Of Cyril, (c 378-444), Childs comments on the literal and spiritual senses of Scripture according to Cyril, that precisely what he means by literal is not immediately obvious. Twice Childs says that Cyril has 20 different terms for the literal and 20 different terms for the spiritual - but Childs never lists them. Perhaps this is because he is reporting on the work of Kerrigan - and reporting the work of another (as I am doing) can leave much out. But he does report a few: the literal includes what is perceived by the senses, including the legal, material prosperity, ordinary things of the earth, animals, plants, food; the spiritual includes truth, value, the hidden, the spiritual (?). This is not very helpful. Self-inclusive taxonomies are always suspect. Eventually he comes to the position of Neall - that the spiritual is Christological.
The Old Testament is certainly the source of divine illumination, but it is also accompanied by shadows. Therefore it is not to be compared with the unadulterated light radiated by Christ. Its light is compared to that of the moon, while the gospel shines with the brightness of the noonday sun... The law is perfect and imperfect as one and the same... perfect if it is understood spiritually (since it speaks to us of Christ's mystery); imperfect if the mind of those who are being instructed does not go beyond the letter...I find this summary, quite frankly, somewhat appalling. We are being blinded by a darkness of words, and there is no fire to purge the air. If indeed God is in Christ, which I believe, then the same God is in the examples that are written for us. God lives in his metaphors and makes them real in those who seek. And of course you know that whoever seeks, finds. This is how the Spirit works, hearing and learning - not by formula and mistranslation.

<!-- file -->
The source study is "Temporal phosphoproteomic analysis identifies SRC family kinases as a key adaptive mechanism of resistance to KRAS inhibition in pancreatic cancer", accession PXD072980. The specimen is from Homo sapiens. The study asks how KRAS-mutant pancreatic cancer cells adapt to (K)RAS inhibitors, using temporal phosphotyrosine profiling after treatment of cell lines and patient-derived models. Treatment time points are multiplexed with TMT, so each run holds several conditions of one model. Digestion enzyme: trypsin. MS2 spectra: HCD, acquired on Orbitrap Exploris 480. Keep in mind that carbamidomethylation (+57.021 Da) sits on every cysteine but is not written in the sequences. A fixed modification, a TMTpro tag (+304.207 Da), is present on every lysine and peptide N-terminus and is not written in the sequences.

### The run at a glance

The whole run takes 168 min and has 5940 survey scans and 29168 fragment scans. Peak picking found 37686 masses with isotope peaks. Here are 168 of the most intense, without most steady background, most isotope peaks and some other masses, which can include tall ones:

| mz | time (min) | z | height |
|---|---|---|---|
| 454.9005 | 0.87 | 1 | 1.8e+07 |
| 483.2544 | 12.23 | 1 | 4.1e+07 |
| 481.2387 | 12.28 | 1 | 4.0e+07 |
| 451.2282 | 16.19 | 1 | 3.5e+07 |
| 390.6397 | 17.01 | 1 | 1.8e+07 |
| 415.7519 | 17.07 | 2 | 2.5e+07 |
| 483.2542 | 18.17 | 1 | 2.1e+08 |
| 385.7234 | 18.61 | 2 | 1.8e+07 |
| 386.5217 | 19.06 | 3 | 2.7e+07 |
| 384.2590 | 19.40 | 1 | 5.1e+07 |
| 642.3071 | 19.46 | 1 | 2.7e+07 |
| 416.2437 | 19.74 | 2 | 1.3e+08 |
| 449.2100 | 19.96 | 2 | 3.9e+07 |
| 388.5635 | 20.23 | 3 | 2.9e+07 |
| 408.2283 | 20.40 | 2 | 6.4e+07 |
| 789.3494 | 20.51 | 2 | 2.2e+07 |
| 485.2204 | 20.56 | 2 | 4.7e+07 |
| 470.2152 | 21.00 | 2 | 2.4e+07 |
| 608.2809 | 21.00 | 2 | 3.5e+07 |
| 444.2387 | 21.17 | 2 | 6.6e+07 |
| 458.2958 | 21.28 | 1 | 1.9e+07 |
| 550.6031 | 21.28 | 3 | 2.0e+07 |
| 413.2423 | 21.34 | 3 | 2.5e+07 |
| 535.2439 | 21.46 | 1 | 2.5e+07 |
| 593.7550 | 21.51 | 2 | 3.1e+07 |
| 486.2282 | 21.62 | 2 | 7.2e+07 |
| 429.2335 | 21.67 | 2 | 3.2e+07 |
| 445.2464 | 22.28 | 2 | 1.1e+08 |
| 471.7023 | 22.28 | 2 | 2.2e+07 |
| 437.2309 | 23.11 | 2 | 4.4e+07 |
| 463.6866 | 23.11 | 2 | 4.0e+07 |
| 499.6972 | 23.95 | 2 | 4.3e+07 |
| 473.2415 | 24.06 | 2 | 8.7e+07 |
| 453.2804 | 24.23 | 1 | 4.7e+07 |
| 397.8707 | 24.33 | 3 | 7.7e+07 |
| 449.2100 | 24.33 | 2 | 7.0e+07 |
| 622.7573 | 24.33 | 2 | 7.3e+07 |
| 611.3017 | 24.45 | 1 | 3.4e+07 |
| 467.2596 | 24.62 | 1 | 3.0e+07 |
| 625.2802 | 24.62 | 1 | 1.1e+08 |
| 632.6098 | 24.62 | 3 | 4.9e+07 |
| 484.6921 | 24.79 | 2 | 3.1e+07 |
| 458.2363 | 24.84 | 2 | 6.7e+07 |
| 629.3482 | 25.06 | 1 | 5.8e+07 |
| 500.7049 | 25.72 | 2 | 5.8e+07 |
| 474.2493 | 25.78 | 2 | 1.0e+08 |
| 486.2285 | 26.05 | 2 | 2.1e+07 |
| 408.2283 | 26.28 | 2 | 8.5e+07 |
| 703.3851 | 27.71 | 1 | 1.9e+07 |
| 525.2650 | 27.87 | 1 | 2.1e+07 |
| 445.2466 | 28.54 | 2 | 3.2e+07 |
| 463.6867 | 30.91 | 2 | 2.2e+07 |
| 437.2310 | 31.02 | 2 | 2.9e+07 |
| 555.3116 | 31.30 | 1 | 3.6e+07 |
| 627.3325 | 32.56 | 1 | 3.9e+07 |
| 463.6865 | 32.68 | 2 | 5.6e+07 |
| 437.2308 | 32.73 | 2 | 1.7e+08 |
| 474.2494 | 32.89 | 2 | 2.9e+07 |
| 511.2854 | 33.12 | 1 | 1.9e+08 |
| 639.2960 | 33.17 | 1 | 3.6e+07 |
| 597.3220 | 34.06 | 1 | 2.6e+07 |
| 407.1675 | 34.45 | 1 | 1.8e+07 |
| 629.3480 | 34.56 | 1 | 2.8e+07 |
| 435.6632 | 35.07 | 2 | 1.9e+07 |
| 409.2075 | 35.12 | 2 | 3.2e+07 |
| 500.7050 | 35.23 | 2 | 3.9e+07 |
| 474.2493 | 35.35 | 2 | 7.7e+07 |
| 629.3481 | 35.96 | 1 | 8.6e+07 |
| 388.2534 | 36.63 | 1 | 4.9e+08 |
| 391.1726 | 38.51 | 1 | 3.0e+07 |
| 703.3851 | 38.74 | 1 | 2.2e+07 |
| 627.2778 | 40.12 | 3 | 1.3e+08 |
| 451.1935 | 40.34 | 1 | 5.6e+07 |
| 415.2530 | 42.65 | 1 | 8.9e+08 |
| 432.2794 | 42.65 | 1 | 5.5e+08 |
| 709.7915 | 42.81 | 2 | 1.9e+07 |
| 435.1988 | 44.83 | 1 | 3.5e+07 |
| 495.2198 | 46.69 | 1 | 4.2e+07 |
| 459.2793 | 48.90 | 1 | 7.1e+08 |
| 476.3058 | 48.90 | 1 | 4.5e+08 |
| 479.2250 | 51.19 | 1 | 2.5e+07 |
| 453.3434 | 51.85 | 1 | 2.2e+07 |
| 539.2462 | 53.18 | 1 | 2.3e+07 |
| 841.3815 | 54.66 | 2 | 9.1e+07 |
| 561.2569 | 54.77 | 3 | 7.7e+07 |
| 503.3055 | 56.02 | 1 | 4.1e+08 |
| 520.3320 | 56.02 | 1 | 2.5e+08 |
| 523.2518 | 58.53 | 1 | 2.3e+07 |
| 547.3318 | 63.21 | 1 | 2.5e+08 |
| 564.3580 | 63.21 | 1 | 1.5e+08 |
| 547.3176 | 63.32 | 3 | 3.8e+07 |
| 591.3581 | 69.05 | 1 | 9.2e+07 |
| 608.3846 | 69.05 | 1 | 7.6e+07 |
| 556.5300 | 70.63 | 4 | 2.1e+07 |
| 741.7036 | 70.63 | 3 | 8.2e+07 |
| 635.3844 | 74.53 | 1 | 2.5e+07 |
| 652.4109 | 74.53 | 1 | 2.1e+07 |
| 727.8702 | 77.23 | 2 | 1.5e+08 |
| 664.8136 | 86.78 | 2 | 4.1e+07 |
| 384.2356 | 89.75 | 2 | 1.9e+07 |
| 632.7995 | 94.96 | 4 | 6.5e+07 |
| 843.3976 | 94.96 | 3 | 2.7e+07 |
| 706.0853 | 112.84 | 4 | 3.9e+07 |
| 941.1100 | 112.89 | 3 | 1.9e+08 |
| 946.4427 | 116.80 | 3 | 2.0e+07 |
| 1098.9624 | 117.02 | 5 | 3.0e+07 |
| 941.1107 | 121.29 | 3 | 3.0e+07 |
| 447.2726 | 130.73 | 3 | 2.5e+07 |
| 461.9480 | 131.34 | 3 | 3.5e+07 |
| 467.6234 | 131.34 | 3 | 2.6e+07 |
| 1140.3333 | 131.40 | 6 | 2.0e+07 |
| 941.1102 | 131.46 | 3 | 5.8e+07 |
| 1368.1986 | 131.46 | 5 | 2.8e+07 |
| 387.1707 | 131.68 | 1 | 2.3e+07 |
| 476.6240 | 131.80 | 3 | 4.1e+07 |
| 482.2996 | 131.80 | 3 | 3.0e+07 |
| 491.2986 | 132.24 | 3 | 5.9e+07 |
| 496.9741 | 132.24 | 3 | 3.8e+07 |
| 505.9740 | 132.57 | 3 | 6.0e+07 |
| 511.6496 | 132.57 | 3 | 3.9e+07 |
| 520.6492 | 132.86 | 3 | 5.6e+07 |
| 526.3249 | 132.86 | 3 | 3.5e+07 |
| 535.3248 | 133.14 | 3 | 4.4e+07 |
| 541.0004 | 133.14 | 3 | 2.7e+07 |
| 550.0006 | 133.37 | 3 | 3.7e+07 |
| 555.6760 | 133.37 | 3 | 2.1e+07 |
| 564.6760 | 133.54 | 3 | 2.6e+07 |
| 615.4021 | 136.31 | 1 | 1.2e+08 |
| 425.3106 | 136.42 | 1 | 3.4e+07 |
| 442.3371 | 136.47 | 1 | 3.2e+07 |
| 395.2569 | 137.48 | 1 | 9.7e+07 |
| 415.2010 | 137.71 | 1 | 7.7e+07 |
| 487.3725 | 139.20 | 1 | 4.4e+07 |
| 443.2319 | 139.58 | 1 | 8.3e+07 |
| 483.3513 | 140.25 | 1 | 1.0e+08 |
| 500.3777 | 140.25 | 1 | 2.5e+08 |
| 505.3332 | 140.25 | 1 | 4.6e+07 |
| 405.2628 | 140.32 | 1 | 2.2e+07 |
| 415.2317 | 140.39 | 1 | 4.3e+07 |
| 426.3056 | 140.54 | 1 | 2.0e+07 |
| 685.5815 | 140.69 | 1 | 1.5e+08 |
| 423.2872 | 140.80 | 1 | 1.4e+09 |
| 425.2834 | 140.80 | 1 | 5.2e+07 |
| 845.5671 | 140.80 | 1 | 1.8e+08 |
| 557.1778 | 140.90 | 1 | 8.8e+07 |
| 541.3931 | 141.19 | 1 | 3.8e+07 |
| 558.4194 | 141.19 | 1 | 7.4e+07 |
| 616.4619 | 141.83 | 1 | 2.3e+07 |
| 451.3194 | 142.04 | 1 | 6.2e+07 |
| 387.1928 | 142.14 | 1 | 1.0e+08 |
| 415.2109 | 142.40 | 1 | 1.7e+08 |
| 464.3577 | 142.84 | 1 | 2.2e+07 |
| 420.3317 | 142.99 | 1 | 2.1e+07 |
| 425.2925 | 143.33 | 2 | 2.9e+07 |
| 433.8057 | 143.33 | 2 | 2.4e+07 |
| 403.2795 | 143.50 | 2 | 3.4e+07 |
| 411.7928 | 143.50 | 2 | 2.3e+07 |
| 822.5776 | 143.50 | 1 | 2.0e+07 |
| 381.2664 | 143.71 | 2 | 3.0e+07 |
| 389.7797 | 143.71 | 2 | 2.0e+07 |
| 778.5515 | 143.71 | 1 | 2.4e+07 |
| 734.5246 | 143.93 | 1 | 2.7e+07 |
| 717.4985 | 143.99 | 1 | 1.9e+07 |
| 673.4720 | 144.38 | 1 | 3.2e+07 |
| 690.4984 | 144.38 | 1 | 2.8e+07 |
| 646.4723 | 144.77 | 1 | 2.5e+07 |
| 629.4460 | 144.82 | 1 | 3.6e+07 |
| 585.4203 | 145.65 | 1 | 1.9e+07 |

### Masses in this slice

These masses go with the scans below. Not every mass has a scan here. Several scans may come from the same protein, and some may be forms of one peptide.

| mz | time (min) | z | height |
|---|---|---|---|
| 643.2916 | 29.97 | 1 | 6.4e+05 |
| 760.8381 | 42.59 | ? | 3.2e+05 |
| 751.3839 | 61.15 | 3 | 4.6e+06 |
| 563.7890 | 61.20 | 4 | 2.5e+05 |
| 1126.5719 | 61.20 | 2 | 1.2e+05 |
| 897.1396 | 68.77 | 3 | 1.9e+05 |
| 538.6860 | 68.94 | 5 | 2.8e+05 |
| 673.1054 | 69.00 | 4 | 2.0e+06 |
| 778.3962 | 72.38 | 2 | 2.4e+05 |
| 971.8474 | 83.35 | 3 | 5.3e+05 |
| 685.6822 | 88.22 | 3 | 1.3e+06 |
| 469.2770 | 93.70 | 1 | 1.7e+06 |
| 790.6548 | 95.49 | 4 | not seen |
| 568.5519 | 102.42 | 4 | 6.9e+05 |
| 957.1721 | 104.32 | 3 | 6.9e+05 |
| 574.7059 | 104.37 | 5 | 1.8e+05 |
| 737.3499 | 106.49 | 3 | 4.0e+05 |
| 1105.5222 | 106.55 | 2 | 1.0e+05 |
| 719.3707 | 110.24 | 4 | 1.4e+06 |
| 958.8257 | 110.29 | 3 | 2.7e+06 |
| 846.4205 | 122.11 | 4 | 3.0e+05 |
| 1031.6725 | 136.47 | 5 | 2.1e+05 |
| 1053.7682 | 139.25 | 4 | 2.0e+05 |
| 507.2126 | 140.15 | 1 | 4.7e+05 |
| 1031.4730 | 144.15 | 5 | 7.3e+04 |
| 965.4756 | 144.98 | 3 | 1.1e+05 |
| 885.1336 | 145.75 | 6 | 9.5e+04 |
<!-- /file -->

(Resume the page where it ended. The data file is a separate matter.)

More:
Childs has better luck in my opinion with a sermon of Cyril's on the rod of Isaiah 11:3.
Of Theodoret (of Cyrus) ... I will continue my study of the ancient and modern voices of Christian prejudice at a later date - hopefully.